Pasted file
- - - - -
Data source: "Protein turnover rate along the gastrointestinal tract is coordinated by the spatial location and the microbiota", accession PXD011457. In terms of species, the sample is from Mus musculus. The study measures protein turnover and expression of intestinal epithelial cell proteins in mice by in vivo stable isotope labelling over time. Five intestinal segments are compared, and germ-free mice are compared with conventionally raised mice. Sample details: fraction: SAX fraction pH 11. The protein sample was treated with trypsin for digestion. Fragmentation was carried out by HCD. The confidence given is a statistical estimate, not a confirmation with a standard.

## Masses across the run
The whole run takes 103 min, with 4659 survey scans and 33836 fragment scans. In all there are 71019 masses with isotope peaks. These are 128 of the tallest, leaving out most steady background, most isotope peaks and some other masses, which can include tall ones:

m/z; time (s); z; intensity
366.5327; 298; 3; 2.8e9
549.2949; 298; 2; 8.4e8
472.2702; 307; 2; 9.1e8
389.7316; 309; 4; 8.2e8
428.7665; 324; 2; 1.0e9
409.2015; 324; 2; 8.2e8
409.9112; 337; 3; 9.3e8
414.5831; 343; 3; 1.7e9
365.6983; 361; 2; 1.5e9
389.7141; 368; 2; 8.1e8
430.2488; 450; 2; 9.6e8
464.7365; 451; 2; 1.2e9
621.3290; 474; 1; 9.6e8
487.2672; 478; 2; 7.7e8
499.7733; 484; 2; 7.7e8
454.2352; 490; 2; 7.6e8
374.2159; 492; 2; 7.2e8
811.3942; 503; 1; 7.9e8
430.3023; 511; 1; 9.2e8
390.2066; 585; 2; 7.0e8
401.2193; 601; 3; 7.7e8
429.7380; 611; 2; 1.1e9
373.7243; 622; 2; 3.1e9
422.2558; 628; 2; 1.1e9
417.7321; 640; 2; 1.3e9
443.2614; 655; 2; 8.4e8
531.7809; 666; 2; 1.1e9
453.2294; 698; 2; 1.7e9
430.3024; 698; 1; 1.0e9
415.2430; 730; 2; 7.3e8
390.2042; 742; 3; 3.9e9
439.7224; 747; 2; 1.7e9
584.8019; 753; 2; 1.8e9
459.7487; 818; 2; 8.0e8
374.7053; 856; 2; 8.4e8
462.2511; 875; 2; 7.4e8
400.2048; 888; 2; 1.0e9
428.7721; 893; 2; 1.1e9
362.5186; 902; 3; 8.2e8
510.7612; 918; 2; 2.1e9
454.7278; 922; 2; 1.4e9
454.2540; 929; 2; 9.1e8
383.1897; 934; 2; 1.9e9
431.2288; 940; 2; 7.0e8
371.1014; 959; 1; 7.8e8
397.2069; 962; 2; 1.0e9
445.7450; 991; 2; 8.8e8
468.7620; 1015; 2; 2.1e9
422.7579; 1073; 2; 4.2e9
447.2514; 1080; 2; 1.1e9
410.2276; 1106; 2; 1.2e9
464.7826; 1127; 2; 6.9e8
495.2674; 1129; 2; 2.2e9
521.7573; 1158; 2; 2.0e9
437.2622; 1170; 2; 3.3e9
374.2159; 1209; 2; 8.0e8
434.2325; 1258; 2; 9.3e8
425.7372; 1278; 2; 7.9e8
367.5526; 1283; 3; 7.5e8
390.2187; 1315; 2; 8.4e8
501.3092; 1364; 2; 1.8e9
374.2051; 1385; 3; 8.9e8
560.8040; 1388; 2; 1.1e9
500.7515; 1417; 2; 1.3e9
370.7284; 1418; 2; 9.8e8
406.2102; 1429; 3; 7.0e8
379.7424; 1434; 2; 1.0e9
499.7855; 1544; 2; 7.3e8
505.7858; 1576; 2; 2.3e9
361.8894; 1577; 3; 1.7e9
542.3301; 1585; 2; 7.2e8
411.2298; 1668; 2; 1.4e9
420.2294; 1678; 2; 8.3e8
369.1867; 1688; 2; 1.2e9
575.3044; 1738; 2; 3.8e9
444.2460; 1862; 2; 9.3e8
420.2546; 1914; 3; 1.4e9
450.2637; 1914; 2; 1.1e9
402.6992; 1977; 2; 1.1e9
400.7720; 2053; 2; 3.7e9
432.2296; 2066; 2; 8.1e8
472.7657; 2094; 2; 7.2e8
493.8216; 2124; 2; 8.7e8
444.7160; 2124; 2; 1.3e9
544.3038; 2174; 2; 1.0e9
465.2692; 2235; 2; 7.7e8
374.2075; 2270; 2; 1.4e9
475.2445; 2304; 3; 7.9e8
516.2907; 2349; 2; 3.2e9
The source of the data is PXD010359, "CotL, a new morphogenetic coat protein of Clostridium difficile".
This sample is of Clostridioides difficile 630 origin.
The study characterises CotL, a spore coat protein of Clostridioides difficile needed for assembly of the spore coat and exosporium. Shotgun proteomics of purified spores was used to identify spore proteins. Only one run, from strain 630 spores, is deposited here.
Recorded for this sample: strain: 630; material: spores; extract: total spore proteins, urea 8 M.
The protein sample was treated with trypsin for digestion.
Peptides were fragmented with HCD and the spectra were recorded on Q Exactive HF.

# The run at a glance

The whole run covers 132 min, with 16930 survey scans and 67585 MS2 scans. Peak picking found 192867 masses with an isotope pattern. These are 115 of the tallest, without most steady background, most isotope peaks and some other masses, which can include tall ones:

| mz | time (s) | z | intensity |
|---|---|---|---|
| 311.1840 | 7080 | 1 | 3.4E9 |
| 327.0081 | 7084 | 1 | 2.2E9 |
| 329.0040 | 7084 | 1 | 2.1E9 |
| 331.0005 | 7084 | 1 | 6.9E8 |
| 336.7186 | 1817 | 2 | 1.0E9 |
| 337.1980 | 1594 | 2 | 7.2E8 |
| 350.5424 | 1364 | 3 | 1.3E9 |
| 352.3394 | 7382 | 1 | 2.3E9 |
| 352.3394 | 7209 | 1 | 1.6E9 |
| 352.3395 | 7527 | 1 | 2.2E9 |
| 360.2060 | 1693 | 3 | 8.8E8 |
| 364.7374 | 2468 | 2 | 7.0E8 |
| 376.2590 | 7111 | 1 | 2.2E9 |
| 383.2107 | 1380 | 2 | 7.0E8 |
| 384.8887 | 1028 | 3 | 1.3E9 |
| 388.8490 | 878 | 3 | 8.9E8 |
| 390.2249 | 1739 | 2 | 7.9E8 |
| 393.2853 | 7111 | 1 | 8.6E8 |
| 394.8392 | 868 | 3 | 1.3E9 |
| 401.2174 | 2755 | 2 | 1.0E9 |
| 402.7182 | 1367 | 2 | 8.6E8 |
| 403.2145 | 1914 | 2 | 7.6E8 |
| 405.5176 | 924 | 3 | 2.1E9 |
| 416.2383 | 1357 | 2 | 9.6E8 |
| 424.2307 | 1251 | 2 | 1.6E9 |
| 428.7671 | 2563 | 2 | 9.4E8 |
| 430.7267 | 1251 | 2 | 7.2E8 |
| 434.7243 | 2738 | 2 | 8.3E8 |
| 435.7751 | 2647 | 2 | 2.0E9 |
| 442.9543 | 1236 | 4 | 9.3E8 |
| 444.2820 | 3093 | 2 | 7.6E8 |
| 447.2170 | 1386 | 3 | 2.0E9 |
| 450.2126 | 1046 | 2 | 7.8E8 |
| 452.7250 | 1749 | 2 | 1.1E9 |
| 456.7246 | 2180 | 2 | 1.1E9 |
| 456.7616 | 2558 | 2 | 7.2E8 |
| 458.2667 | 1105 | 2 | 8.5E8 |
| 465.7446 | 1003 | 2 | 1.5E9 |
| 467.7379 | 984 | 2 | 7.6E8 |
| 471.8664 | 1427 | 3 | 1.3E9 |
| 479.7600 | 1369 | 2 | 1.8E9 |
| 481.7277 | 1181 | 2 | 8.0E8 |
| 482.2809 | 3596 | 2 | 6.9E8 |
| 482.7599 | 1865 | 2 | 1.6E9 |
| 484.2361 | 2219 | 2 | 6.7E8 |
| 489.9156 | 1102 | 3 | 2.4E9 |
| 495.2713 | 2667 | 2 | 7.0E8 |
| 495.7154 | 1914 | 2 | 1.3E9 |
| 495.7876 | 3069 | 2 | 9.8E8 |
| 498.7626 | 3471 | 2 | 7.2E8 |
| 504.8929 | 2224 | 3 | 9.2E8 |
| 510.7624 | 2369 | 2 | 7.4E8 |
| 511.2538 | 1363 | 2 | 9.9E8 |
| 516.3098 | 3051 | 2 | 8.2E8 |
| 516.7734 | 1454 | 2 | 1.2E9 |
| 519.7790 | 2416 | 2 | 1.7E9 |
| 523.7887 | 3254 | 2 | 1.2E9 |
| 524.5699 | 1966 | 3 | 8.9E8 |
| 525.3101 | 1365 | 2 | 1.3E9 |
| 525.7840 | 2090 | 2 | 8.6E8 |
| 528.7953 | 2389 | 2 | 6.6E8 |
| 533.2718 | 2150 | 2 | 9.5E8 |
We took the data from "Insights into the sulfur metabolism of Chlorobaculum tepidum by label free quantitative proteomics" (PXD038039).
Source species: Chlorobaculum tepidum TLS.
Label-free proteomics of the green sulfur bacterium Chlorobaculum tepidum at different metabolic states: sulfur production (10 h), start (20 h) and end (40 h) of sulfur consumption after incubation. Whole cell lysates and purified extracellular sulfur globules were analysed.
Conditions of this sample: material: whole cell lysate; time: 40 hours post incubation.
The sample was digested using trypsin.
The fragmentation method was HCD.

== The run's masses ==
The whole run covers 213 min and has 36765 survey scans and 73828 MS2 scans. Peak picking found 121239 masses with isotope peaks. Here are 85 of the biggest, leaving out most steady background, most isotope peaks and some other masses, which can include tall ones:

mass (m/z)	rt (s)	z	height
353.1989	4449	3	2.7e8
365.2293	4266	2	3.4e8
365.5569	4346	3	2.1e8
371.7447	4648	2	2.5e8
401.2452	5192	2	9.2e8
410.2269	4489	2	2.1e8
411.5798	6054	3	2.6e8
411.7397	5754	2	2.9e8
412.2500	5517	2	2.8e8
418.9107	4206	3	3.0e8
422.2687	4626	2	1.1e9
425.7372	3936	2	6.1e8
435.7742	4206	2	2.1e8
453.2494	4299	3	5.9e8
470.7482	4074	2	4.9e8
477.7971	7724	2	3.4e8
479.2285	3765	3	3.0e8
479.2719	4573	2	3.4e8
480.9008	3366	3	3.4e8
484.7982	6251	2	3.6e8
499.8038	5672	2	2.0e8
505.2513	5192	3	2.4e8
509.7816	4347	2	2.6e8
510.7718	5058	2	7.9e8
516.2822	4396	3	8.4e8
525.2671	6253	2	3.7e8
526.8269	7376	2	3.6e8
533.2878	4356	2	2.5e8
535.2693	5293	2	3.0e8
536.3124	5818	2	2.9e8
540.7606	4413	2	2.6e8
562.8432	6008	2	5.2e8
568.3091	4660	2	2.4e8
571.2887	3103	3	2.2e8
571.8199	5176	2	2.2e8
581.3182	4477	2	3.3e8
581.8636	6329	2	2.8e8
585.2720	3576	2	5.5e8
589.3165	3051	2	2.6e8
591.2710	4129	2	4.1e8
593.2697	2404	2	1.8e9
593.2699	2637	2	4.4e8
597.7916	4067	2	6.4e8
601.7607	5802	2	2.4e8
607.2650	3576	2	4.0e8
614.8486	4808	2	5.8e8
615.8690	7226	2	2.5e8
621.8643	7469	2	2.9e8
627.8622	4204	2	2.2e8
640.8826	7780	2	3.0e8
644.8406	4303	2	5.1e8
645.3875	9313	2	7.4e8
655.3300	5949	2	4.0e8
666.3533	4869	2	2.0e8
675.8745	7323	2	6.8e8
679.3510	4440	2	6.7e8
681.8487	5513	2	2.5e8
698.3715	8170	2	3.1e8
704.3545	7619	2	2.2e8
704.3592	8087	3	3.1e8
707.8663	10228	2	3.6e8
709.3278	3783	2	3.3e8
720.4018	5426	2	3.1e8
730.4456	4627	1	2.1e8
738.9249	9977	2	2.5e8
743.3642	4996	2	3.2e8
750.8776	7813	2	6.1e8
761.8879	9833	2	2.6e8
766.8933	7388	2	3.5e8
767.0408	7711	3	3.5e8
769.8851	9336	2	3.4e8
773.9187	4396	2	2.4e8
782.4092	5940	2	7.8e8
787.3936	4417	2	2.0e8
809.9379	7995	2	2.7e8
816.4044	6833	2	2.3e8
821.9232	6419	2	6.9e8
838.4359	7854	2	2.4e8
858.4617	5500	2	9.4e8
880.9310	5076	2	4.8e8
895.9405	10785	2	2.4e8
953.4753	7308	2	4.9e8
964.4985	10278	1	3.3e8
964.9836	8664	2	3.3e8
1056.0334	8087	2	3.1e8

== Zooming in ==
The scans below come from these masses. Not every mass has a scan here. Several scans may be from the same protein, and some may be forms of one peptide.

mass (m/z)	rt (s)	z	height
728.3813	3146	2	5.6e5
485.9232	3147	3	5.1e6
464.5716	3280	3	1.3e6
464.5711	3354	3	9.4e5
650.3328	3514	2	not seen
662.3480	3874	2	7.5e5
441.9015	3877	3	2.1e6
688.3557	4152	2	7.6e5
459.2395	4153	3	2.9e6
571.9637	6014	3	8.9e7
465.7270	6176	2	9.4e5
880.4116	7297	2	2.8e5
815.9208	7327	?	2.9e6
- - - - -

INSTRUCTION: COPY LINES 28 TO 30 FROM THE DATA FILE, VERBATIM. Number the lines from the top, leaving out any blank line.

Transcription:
422.2558; 628; 2; 1.1e9
417.7321; 640; 2; 1.3e9
443.2614; 655; 2; 8.4e8